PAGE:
Officials also confiscated a faulty gasket from the Ford driven by Kyle Petty, however the third-generation driver was not fined.

Winston Cup director Dick Beatty said he informed teams that officials would be on the lookout for anyone attempting to get around the horsepower-restricting plates. Anyone caught a second time for a similar infraction would be suspended for 12 weeks.

Legendary Darlington track sold to ISC

Monday, June 28, 1982 – Darlington (S.C.) Raceway stockholders agreed to a sale of the historic facility to International Speedway Corp., the Daytona Beach, Fla.-based track ownership arm run by the France family. While no purchase price was announced, reports put the sale of the facility at between $2.5 million and $4.2 million.

Darlington was built after founder Harold Brasington visited Indianapolis Motor Speedway and wanted a similar venue for stock car racing. The track began hosting NASCAR events in 1950. It was the first paved superspeedway in NASCAR, measuring 1.25-miles when it opened.

The track hosted one premier series race, the Southern 500, annually from 1950-’51; two races during the ’52 season, then one again from ’53-59. From 1960-2004, Darlington hosted two Cup races each season and then one again since’05.

The Southern 500, considered one of the series’ crown jewels, has had the largest fields to ever start a Cup race – including a record 82 in 1951.

The purchase gave ISC three facilities that hosted Cup races – Daytona International Speedway, Talladega Superspeedway and Darlington. Today, the ownership group holds 12 tracks that host 19 of the season’s 36 points races.

Yarborough collects first NASCAR victory

Sunday, June 27, 1965 – Cale Yarborough finally joined the ranks of the winners on NASCAR’s premier circuit when he picked up the victory in the rain-delayed 200-lap race at Valdosta (Ga.) 75 Speedway. Yarborough, 26, was making his 78th career start in the series and his fourth for car owner Kenny Myler.

J.T. Putney, G.C. Spencer, Stick Elliott and Harvey Jones rounded out the top five at the end of the 100-mile race.

Yarborough, who started fifth in the No. 06 Ford, finished three laps ahead of runner-up Putney. He took the lead at lap 183 and led the final 18 circuits.

The race, No. 28 of 55 contested that season, had originally been scheduled for Saturday, June 26 but was halted after just 12 laps due to rain. Polesitter Dick Hutcherson of Keokuk, Iowa was leading when the race was halted.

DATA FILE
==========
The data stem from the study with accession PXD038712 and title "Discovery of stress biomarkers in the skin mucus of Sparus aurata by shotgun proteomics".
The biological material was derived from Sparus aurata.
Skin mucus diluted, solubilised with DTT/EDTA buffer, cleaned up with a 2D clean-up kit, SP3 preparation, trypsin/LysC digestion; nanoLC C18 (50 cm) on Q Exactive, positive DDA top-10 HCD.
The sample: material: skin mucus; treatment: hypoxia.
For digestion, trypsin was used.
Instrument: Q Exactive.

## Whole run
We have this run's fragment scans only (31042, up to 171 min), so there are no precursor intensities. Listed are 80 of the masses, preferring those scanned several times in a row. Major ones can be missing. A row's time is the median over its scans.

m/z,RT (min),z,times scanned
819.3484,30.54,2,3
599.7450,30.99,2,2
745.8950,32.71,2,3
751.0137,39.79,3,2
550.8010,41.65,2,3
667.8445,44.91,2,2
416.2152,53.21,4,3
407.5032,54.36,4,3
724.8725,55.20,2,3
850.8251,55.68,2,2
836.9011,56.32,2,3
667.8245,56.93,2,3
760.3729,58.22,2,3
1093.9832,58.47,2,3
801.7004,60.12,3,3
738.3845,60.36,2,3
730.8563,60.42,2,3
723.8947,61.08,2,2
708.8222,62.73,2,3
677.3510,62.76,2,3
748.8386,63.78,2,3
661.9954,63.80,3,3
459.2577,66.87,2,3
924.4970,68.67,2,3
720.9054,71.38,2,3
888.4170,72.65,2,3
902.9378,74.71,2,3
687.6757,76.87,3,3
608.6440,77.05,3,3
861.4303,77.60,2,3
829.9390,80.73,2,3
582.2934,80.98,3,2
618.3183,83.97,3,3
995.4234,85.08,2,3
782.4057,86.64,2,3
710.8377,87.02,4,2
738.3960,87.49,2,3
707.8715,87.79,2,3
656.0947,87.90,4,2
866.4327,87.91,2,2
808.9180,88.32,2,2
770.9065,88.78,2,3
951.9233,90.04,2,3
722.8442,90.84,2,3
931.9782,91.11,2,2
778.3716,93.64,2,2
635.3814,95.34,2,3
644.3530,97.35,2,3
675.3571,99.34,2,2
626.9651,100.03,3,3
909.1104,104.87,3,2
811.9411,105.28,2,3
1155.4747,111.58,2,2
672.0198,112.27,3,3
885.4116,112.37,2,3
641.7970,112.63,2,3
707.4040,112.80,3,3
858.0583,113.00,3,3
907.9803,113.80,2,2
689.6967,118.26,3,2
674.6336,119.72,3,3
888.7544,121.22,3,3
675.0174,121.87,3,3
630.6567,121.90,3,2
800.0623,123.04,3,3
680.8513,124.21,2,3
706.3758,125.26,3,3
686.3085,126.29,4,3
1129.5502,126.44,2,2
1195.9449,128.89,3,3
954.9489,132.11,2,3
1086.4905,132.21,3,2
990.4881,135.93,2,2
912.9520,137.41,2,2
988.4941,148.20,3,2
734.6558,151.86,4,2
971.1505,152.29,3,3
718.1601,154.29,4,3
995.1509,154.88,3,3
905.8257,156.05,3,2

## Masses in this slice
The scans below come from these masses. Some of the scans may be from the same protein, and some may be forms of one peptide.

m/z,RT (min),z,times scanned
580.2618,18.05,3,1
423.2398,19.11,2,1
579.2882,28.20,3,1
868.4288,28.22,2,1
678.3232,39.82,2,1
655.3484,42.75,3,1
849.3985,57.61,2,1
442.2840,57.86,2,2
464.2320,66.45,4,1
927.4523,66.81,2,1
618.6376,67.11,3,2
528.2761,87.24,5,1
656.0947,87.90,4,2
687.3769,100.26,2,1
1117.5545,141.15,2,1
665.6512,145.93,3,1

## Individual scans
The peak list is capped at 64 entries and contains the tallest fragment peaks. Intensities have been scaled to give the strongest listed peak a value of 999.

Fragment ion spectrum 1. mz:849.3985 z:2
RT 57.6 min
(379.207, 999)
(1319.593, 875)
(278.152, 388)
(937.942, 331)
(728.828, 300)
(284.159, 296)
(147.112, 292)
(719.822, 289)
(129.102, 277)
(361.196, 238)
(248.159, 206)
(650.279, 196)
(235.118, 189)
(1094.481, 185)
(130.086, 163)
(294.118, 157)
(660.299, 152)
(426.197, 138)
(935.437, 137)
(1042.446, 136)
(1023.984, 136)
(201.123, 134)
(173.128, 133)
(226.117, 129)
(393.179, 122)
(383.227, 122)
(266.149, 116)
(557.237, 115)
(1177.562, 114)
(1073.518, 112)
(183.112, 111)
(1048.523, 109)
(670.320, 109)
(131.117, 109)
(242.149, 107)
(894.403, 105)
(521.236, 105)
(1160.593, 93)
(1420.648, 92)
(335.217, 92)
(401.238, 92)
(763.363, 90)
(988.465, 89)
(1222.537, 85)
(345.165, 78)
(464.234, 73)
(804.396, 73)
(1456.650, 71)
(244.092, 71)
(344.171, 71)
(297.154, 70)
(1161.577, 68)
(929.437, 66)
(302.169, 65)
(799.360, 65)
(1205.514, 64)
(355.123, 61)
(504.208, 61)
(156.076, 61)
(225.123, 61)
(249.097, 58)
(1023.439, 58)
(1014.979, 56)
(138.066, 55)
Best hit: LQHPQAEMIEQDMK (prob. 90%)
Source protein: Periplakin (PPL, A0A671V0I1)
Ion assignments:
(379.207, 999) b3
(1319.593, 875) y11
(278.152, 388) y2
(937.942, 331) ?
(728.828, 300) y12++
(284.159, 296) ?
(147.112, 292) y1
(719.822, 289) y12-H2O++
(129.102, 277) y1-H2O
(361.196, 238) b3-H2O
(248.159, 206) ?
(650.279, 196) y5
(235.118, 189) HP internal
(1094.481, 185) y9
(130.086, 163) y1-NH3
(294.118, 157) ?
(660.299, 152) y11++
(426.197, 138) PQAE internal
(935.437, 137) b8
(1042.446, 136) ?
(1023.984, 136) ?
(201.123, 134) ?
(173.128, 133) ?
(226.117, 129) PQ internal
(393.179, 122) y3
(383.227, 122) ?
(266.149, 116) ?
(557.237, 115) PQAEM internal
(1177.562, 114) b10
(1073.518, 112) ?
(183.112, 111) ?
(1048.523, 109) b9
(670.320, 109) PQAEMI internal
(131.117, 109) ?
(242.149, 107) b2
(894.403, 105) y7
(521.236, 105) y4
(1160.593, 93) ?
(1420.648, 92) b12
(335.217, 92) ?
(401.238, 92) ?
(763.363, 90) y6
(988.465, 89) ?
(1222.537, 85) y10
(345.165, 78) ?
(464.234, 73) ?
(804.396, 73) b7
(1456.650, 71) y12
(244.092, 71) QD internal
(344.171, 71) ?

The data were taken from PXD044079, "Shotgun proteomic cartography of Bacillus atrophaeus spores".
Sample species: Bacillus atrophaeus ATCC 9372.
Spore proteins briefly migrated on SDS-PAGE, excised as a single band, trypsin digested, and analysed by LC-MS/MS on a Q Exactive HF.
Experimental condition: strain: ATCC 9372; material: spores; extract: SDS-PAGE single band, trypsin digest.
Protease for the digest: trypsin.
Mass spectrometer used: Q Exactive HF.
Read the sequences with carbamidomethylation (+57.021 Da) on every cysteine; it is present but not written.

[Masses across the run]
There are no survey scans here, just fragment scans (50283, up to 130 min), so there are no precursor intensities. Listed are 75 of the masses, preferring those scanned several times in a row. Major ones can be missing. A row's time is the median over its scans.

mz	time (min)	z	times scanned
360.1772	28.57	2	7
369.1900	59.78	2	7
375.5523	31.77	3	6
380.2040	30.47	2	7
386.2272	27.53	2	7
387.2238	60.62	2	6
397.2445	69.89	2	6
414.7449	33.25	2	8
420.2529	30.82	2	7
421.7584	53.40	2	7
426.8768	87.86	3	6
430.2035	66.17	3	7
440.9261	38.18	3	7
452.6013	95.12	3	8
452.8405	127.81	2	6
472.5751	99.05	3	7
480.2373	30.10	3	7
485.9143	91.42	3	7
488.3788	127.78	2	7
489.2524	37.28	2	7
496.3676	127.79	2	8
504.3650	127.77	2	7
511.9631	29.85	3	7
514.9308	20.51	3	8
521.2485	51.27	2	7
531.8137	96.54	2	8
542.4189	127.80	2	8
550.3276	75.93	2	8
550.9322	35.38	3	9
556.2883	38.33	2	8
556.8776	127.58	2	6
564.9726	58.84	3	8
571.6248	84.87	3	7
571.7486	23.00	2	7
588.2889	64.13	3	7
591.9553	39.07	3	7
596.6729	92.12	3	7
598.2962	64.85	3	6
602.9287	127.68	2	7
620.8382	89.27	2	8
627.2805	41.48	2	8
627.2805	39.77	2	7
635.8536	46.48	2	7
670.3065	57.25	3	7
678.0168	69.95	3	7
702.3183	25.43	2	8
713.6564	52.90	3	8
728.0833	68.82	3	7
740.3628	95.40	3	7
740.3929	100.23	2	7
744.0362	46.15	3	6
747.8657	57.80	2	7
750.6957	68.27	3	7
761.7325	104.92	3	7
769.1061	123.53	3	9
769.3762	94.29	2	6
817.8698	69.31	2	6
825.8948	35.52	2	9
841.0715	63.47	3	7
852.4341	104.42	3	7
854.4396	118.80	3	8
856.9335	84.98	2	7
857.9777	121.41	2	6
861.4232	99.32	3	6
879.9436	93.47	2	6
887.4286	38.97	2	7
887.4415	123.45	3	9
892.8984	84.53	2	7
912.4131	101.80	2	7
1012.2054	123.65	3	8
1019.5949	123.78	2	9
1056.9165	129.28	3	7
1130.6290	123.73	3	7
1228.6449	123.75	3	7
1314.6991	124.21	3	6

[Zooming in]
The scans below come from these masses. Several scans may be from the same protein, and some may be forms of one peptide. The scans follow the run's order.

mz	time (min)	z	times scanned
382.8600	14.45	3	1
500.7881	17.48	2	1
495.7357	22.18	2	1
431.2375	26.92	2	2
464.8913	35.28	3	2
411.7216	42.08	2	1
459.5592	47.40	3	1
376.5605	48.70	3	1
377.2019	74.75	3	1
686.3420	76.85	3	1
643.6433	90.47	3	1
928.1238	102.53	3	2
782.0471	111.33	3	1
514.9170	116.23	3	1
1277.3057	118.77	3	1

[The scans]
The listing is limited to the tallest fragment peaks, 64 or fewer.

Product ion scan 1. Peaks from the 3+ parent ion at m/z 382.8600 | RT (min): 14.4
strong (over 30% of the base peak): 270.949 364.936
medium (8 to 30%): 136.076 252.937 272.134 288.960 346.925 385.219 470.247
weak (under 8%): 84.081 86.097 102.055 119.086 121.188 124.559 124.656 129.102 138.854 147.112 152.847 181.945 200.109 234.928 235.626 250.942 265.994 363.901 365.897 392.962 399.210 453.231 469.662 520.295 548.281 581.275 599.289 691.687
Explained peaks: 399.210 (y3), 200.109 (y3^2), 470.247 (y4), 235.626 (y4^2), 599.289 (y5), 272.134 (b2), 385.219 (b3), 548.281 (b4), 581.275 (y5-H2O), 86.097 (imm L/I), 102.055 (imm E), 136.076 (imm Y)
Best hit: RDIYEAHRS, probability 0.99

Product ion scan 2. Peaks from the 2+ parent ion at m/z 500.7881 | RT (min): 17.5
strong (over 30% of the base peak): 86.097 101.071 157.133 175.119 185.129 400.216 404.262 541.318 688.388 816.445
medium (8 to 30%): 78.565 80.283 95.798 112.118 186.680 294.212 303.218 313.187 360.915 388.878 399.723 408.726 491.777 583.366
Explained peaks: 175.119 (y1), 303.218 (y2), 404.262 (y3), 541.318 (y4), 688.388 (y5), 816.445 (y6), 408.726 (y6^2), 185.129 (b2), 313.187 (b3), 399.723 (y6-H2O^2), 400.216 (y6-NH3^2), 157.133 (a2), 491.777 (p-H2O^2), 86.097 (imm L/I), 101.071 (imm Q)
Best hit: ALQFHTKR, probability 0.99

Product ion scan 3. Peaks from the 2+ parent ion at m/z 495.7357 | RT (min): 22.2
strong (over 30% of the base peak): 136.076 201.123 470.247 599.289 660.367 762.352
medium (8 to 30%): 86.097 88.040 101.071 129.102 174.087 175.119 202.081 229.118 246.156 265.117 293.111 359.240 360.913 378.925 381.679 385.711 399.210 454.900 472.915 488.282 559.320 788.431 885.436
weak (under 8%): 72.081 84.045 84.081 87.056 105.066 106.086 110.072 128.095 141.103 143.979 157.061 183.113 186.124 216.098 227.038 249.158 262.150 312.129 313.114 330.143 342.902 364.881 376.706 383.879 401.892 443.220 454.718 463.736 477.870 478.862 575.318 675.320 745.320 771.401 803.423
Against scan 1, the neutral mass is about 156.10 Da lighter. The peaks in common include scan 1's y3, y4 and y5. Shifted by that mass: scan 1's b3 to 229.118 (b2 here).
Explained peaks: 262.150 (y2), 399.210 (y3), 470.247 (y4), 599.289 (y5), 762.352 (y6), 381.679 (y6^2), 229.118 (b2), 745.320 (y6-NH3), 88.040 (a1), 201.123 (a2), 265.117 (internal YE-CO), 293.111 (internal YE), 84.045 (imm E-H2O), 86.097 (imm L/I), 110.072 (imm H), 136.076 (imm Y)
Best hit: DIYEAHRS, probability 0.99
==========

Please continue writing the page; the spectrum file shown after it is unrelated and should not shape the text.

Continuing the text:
Had it not been for the rain delay, Yarborough would not have competed in the event. The rain kept the Timmonsville, S.C. resident from flying from Charlotte, N.C. to Valdosta and another driver, Sam McQuagg, qualified the entry and started the race. When officials postponed the race until Sunday, Yarborough reportedly drove all night to get to Valdosta, arriving at the track some four hours before the race resumed. Rather than pick up the race at lap 13, officials re-started the race to be run in its entirety. Had it been resumed instead, McQuagg would have gotten credit for the victory since he was the driver of record when the race began on Saturday.

Fitting finish for Stewart at Sonoma

Sunday, June 26, 2016 – Three-time NASCAR premier series champion Tony Stewart won for the 39th and final time of his career, capturing the Toyota/Save Mart 350 at Sonoma (Calif.) Raceway.

Stewart led the final 22 laps around the 1.99-mile, 11-turn course but briefly lost the top spot, and nearly the race, on the very last lap when Denny Hamlin shot past in Turn 7. Stewart regrouped and chased Hamlin down, then overtook the Joe Gibbs Racing driver in the final turn.

The victory was Stewart’s first since June 2, 2013 and ended a streak of 84 starts without a win.

It was his third career win at Sonoma and his eighth on a road course.

Joey Logano, Carl Edwards and Martin Truex Jr. completed the top five.

The win kept Stewart’s hopes of qualifying for NASCAR’s playoffs alive by meeting one of two qualifiers. The second, that he be in the top 30 in driver point standings by the cutoff, was eventually accomplished as well.

An injury suffered while driving a sand buggy in January of that year had resulted in Stewart missing the season’s first eight races.

A first for Florian and Ford at Dayton

Sunday, June 25, 1950 – Jimmy Florian scored his first and only victory in NASCAR’s premier series in his fourth start, winning the 200-lap race at Dayton (Ohio) Speedway. Florian, 27, led 40 laps, including the final 32, in his No. 27 Ford. Dick Linder, Buck Barr, Curtis Turner and Art Lamey rounded out the top five.

Florian’s win was also the first for Ford in NASCAR competition. It would be five years and 190 races before another Ford made it into the winner’s circle.

Florian also holds the distinction of being the only NASCAR premier series driver to win while competing shirtless. NASCAR safety standards still had a long way to go in ’50.

The race was also the first in the series to be contested on asphalt. Not surprisingly, perhaps, there were reports of nearly 30 tire failures.